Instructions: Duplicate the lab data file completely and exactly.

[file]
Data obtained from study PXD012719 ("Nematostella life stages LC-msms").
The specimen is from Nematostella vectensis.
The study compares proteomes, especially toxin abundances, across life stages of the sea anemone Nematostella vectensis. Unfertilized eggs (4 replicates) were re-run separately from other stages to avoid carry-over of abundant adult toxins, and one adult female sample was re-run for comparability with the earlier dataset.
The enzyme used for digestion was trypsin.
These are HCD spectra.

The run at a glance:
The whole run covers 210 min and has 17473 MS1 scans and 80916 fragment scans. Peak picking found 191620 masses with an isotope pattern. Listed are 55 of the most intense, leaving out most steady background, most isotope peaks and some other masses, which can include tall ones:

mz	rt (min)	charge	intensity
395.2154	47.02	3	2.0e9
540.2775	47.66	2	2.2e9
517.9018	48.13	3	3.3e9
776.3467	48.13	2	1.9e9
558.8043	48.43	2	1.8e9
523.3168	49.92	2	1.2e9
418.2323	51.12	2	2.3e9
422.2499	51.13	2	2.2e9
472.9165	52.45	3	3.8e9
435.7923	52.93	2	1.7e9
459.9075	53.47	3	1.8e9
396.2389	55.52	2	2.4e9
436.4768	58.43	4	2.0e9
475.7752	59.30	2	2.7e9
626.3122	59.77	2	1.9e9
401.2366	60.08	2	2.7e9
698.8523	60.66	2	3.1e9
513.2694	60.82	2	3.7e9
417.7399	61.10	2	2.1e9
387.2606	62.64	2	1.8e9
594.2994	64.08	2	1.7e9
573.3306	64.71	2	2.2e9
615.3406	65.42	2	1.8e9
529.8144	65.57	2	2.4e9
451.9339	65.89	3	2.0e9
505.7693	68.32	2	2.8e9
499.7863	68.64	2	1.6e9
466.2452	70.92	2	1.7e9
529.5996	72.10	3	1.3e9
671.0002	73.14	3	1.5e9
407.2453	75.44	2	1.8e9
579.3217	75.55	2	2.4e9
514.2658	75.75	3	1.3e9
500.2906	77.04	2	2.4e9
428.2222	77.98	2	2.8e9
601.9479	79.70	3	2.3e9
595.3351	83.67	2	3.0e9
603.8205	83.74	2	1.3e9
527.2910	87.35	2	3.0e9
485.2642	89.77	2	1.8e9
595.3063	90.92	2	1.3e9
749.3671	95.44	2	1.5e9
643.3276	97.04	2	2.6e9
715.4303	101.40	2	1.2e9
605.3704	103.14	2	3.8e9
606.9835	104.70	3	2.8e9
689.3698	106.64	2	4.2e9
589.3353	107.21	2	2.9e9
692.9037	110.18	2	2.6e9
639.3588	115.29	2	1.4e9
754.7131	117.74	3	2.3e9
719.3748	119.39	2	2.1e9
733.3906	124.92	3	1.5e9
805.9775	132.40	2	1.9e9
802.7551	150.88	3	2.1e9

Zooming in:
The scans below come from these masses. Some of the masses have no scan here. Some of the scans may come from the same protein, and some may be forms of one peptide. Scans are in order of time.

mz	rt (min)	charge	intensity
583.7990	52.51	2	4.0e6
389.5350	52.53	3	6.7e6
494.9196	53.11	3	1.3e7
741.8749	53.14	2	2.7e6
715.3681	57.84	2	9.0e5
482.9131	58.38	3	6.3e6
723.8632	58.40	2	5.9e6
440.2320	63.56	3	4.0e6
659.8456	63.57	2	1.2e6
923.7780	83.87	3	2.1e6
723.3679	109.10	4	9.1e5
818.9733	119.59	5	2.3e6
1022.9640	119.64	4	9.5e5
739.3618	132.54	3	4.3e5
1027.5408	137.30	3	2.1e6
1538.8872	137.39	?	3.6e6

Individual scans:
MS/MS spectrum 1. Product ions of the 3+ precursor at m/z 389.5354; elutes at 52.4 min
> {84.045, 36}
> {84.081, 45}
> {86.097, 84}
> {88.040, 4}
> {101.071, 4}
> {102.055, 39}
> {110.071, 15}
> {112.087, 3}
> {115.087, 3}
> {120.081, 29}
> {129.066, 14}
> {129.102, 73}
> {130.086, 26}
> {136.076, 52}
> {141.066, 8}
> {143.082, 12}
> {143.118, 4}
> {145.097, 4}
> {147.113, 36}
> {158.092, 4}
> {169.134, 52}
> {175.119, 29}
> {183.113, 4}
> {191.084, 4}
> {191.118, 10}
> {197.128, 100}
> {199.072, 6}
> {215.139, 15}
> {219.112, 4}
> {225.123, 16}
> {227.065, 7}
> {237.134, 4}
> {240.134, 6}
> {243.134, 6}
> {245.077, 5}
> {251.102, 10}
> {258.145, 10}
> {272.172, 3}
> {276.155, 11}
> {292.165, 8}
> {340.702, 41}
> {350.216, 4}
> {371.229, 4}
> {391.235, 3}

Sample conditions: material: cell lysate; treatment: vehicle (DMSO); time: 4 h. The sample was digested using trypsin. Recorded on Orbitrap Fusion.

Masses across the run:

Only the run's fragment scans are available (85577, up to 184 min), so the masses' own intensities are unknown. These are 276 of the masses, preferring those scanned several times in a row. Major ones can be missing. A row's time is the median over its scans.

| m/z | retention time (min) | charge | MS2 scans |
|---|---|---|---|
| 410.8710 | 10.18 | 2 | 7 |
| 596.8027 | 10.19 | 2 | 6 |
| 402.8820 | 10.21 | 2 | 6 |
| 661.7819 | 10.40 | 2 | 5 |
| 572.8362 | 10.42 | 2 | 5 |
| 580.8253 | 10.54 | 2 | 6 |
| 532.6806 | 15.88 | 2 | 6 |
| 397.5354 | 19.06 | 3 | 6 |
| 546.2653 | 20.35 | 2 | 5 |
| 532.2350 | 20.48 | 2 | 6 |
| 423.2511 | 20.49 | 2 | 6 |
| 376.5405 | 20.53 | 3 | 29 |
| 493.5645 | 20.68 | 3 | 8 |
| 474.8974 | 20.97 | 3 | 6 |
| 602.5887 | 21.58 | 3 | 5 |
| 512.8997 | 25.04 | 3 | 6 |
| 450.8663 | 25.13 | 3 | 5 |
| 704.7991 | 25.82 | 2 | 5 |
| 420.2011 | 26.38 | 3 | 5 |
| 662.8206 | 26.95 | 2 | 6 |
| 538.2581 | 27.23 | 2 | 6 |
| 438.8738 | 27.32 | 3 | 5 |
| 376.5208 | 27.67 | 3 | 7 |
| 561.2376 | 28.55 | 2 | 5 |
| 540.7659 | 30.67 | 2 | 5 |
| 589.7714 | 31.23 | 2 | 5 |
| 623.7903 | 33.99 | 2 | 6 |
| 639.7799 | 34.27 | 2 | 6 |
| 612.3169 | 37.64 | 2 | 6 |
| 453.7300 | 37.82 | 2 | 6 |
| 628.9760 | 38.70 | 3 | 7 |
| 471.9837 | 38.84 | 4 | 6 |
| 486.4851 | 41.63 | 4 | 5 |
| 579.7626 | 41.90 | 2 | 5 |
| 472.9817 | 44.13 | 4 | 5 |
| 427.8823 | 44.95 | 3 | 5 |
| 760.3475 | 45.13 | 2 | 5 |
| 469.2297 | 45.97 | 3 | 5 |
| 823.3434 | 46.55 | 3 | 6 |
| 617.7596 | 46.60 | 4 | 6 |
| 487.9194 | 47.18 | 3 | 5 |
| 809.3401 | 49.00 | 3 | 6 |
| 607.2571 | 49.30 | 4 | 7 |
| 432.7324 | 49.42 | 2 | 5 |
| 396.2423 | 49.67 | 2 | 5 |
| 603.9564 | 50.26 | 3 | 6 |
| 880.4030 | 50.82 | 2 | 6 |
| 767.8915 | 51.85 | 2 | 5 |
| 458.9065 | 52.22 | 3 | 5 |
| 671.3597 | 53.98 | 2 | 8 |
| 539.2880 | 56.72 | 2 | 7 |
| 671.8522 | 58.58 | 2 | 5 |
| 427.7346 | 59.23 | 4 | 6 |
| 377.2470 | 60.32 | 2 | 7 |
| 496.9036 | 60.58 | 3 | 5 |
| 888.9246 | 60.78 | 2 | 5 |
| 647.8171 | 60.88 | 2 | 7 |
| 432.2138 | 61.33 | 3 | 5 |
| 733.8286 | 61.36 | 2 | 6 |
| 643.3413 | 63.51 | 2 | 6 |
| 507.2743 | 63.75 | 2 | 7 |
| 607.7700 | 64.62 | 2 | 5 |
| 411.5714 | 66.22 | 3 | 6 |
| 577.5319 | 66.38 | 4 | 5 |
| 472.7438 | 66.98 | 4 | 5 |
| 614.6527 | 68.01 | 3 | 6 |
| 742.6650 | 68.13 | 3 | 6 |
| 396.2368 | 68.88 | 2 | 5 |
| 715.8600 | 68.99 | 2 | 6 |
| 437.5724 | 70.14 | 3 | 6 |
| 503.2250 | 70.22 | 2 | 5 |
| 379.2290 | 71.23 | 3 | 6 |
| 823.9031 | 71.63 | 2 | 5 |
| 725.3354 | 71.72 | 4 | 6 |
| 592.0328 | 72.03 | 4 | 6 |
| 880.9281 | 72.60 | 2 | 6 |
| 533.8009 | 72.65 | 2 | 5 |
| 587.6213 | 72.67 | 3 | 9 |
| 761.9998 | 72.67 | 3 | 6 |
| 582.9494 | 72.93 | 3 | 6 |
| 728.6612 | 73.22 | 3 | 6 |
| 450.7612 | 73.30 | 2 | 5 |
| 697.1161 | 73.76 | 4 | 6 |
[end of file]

Data obtained from study PXD012719 ("Nematostella life stages LC-msms").
The specimen is from Nematostella vectensis.
The study compares proteomes, especially toxin abundances, across life stages of the sea anemone Nematostella vectensis. Unfertilized eggs (4 replicates) were re-run separately from other stages to avoid carry-over of abundant adult toxins, and one adult female sample was re-run for comparability with the earlier dataset.
The enzyme used for digestion was trypsin.
These are HCD spectra.

The run at a glance:
The whole run covers 210 min and has 17473 MS1 scans and 80916 fragment scans. Peak picking found 191620 masses with an isotope pattern. Listed are 55 of the most intense, leaving out most steady background, most isotope peaks and some other masses, which can include tall ones:

mz	rt (min)	charge	intensity
395.2154	47.02	3	2.0e9
540.2775	47.66	2	2.2e9
517.9018	48.13	3	3.3e9
776.3467	48.13	2	1.9e9
558.8043	48.43	2	1.8e9
523.3168	49.92	2	1.2e9
418.2323	51.12	2	2.3e9
422.2499	51.13	2	2.2e9
472.9165	52.45	3	3.8e9
435.7923	52.93	2	1.7e9
459.9075	53.47	3	1.8e9
396.2389	55.52	2	2.4e9
436.4768	58.43	4	2.0e9
475.7752	59.30	2	2.7e9
626.3122	59.77	2	1.9e9
401.2366	60.08	2	2.7e9
698.8523	60.66	2	3.1e9
513.2694	60.82	2	3.7e9
417.7399	61.10	2	2.1e9
387.2606	62.64	2	1.8e9
594.2994	64.08	2	1.7e9
573.3306	64.71	2	2.2e9
615.3406	65.42	2	1.8e9
529.8144	65.57	2	2.4e9
451.9339	65.89	3	2.0e9
505.7693	68.32	2	2.8e9
499.7863	68.64	2	1.6e9
466.2452	70.92	2	1.7e9
529.5996	72.10	3	1.3e9
671.0002	73.14	3	1.5e9
407.2453	75.44	2	1.8e9
579.3217	75.55	2	2.4e9
514.2658	75.75	3	1.3e9
500.2906	77.04	2	2.4e9
428.2222	77.98	2	2.8e9
601.9479	79.70	3	2.3e9
595.3351	83.67	2	3.0e9
603.8205	83.74	2	1.3e9
527.2910	87.35	2	3.0e9
485.2642	89.77	2	1.8e9
595.3063	90.92	2	1.3e9
749.3671	95.44	2	1.5e9
643.3276	97.04	2	2.6e9
715.4303	101.40	2	1.2e9
605.3704	103.14	2	3.8e9
606.9835	104.70	3	2.8e9
689.3698	106.64	2	4.2e9
589.3353	107.21	2	2.9e9
692.9037	110.18	2	2.6e9
639.3588	115.29	2	1.4e9
754.7131	117.74	3	2.3e9
719.3748	119.39	2	2.1e9
733.3906	124.92	3	1.5e9
805.9775	132.40	2	1.9e9
802.7551	150.88	3	2.1e9

Zooming in:
The scans below come from these masses. Some of the masses have no scan here. Some of the scans may come from the same protein, and some may be forms of one peptide. Scans are in order of time.

mz	rt (min)	charge	intensity
583.7990	52.51	2	4.0e6
389.5350	52.53	3	6.7e6
494.9196	53.11	3	1.3e7
741.8749	53.14	2	2.7e6
715.3681	57.84	2	9.0e5
482.9131	58.38	3	6.3e6
723.8632	58.40	2	5.9e6
440.2320	63.56	3	4.0e6
659.8456	63.57	2	1.2e6
923.7780	83.87	3	2.1e6
723.3679	109.10	4	9.1e5
818.9733	119.59	5	2.3e6
1022.9640	119.64	4	9.5e5
739.3618	132.54	3	4.3e5
1027.5408	137.30	3	2.1e6
1538.8872	137.39	?	3.6e6

Individual scans:
MS/MS spectrum 1. Product ions of the 3+ precursor at m/z 389.5354; elutes at 52.4 min
> {84.045, 36}
> {84.081, 45}
> {86.097, 84}
> {88.040, 4}
> {101.071, 4}
> {102.055, 39}
> {110.071, 15}
> {112.087, 3}
> {115.087, 3}
> {120.081, 29}
> {129.066, 14}
> {129.102, 73}
> {130.086, 26}
> {136.076, 52}
> {141.066, 8}
> {143.082, 12}
> {143.118, 4}
> {145.097, 4}
> {147.113, 36}
> {158.092, 4}
> {169.134, 52}
> {175.119, 29}
> {183.113, 4}
> {191.084, 4}
> {191.118, 10}
> {197.128, 100}
> {199.072, 6}
> {215.139, 15}
> {219.112, 4}
> {225.123, 16}
> {227.065, 7}
> {237.134, 4}
> {240.134, 6}
> {243.134, 6}
> {245.077, 5}
> {251.102, 10}
> {258.145, 10}
> {272.172, 3}
> {276.155, 11}
> {292.165, 8}
> {340.702, 41}
> {350.216, 4}
> {371.229, 4}
> {391.235, 3}

Sample conditions: material: cell lysate; treatment: vehicle (DMSO); time: 4 h. The sample was digested using trypsin. Recorded on Orbitrap Fusion.

Masses across the run:

Only the run's fragment scans are available (85577, up to 184 min), so the masses' own intensities are unknown. These are 276 of the masses, preferring those scanned several times in a row. Major ones can be missing. A row's time is the median over its scans.

| m/z | retention time (min) | charge | MS2 scans |
|---|---|---|---|
| 410.8710 | 10.18 | 2 | 7 |
| 596.8027 | 10.19 | 2 | 6 |
| 402.8820 | 10.21 | 2 | 6 |
| 661.7819 | 10.40 | 2 | 5 |
| 572.8362 | 10.42 | 2 | 5 |
| 580.8253 | 10.54 | 2 | 6 |
| 532.6806 | 15.88 | 2 | 6 |
| 397.5354 | 19.06 | 3 | 6 |
| 546.2653 | 20.35 | 2 | 5 |
| 532.2350 | 20.48 | 2 | 6 |
| 423.2511 | 20.49 | 2 | 6 |
| 376.5405 | 20.53 | 3 | 29 |
| 493.5645 | 20.68 | 3 | 8 |
| 474.8974 | 20.97 | 3 | 6 |
| 602.5887 | 21.58 | 3 | 5 |
| 512.8997 | 25.04 | 3 | 6 |
| 450.8663 | 25.13 | 3 | 5 |
| 704.7991 | 25.82 | 2 | 5 |
| 420.2011 | 26.38 | 3 | 5 |
| 662.8206 | 26.95 | 2 | 6 |
| 538.2581 | 27.23 | 2 | 6 |
| 438.8738 | 27.32 | 3 | 5 |
| 376.5208 | 27.67 | 3 | 7 |
| 561.2376 | 28.55 | 2 | 5 |
| 540.7659 | 30.67 | 2 | 5 |
| 589.7714 | 31.23 | 2 | 5 |
| 623.7903 | 33.99 | 2 | 6 |
| 639.7799 | 34.27 | 2 | 6 |
| 612.3169 | 37.64 | 2 | 6 |
| 453.7300 | 37.82 | 2 | 6 |
| 628.9760 | 38.70 | 3 | 7 |
| 471.9837 | 38.84 | 4 | 6 |
| 486.4851 | 41.63 | 4 | 5 |
| 579.7626 | 41.90 | 2 | 5 |
| 472.9817 | 44.13 | 4 | 5 |
| 427.8823 | 44.95 | 3 | 5 |
| 760.3475 | 45.13 | 2 | 5 |
| 469.2297 | 45.97 | 3 | 5 |
| 823.3434 | 46.55 | 3 | 6 |
| 617.7596 | 46.60 | 4 | 6 |
| 487.9194 | 47.18 | 3 | 5 |
| 809.3401 | 49.00 | 3 | 6 |
| 607.2571 | 49.30 | 4 | 7 |
| 432.7324 | 49.42 | 2 | 5 |
| 396.2423 | 49.67 | 2 | 5 |
| 603.9564 | 50.26 | 3 | 6 |
| 880.4030 | 50.82 | 2 | 6 |
| 767.8915 | 51.85 | 2 | 5 |
| 458.9065 | 52.22 | 3 | 5 |
| 671.3597 | 53.98 | 2 | 8 |
| 539.2880 | 56.72 | 2 | 7 |
| 671.8522 | 58.58 | 2 | 5 |
| 427.7346 | 59.23 | 4 | 6 |
| 377.2470 | 60.32 | 2 | 7 |
| 496.9036 | 60.58 | 3 | 5 |
| 888.9246 | 60.78 | 2 | 5 |
| 647.8171 | 60.88 | 2 | 7 |
| 432.2138 | 61.33 | 3 | 5 |
| 733.8286 | 61.36 | 2 | 6 |
| 643.3413 | 63.51 | 2 | 6 |
| 507.2743 | 63.75 | 2 | 7 |
| 607.7700 | 64.62 | 2 | 5 |
| 411.5714 | 66.22 | 3 | 6 |
| 577.5319 | 66.38 | 4 | 5 |
| 472.7438 | 66.98 | 4 | 5 |
| 614.6527 | 68.01 | 3 | 6 |
| 742.6650 | 68.13 | 3 | 6 |
| 396.2368 | 68.88 | 2 | 5 |
| 715.8600 | 68.99 | 2 | 6 |
| 437.5724 | 70.14 | 3 | 6 |
| 503.2250 | 70.22 | 2 | 5 |
| 379.2290 | 71.23 | 3 | 6 |
| 823.9031 | 71.63 | 2 | 5 |
| 725.3354 | 71.72 | 4 | 6 |
| 592.0328 | 72.03 | 4 | 6 |
| 880.9281 | 72.60 | 2 | 6 |
| 533.8009 | 72.65 | 2 | 5 |
| 587.6213 | 72.67 | 3 | 9 |
| 761.9998 | 72.67 | 3 | 6 |
| 582.9494 | 72.93 | 3 | 6 |
| 728.6612 | 73.22 | 3 | 6 |
| 450.7612 | 73.30 | 2 | 5 |
| 697.1161 | 73.76 | 4 | 6 |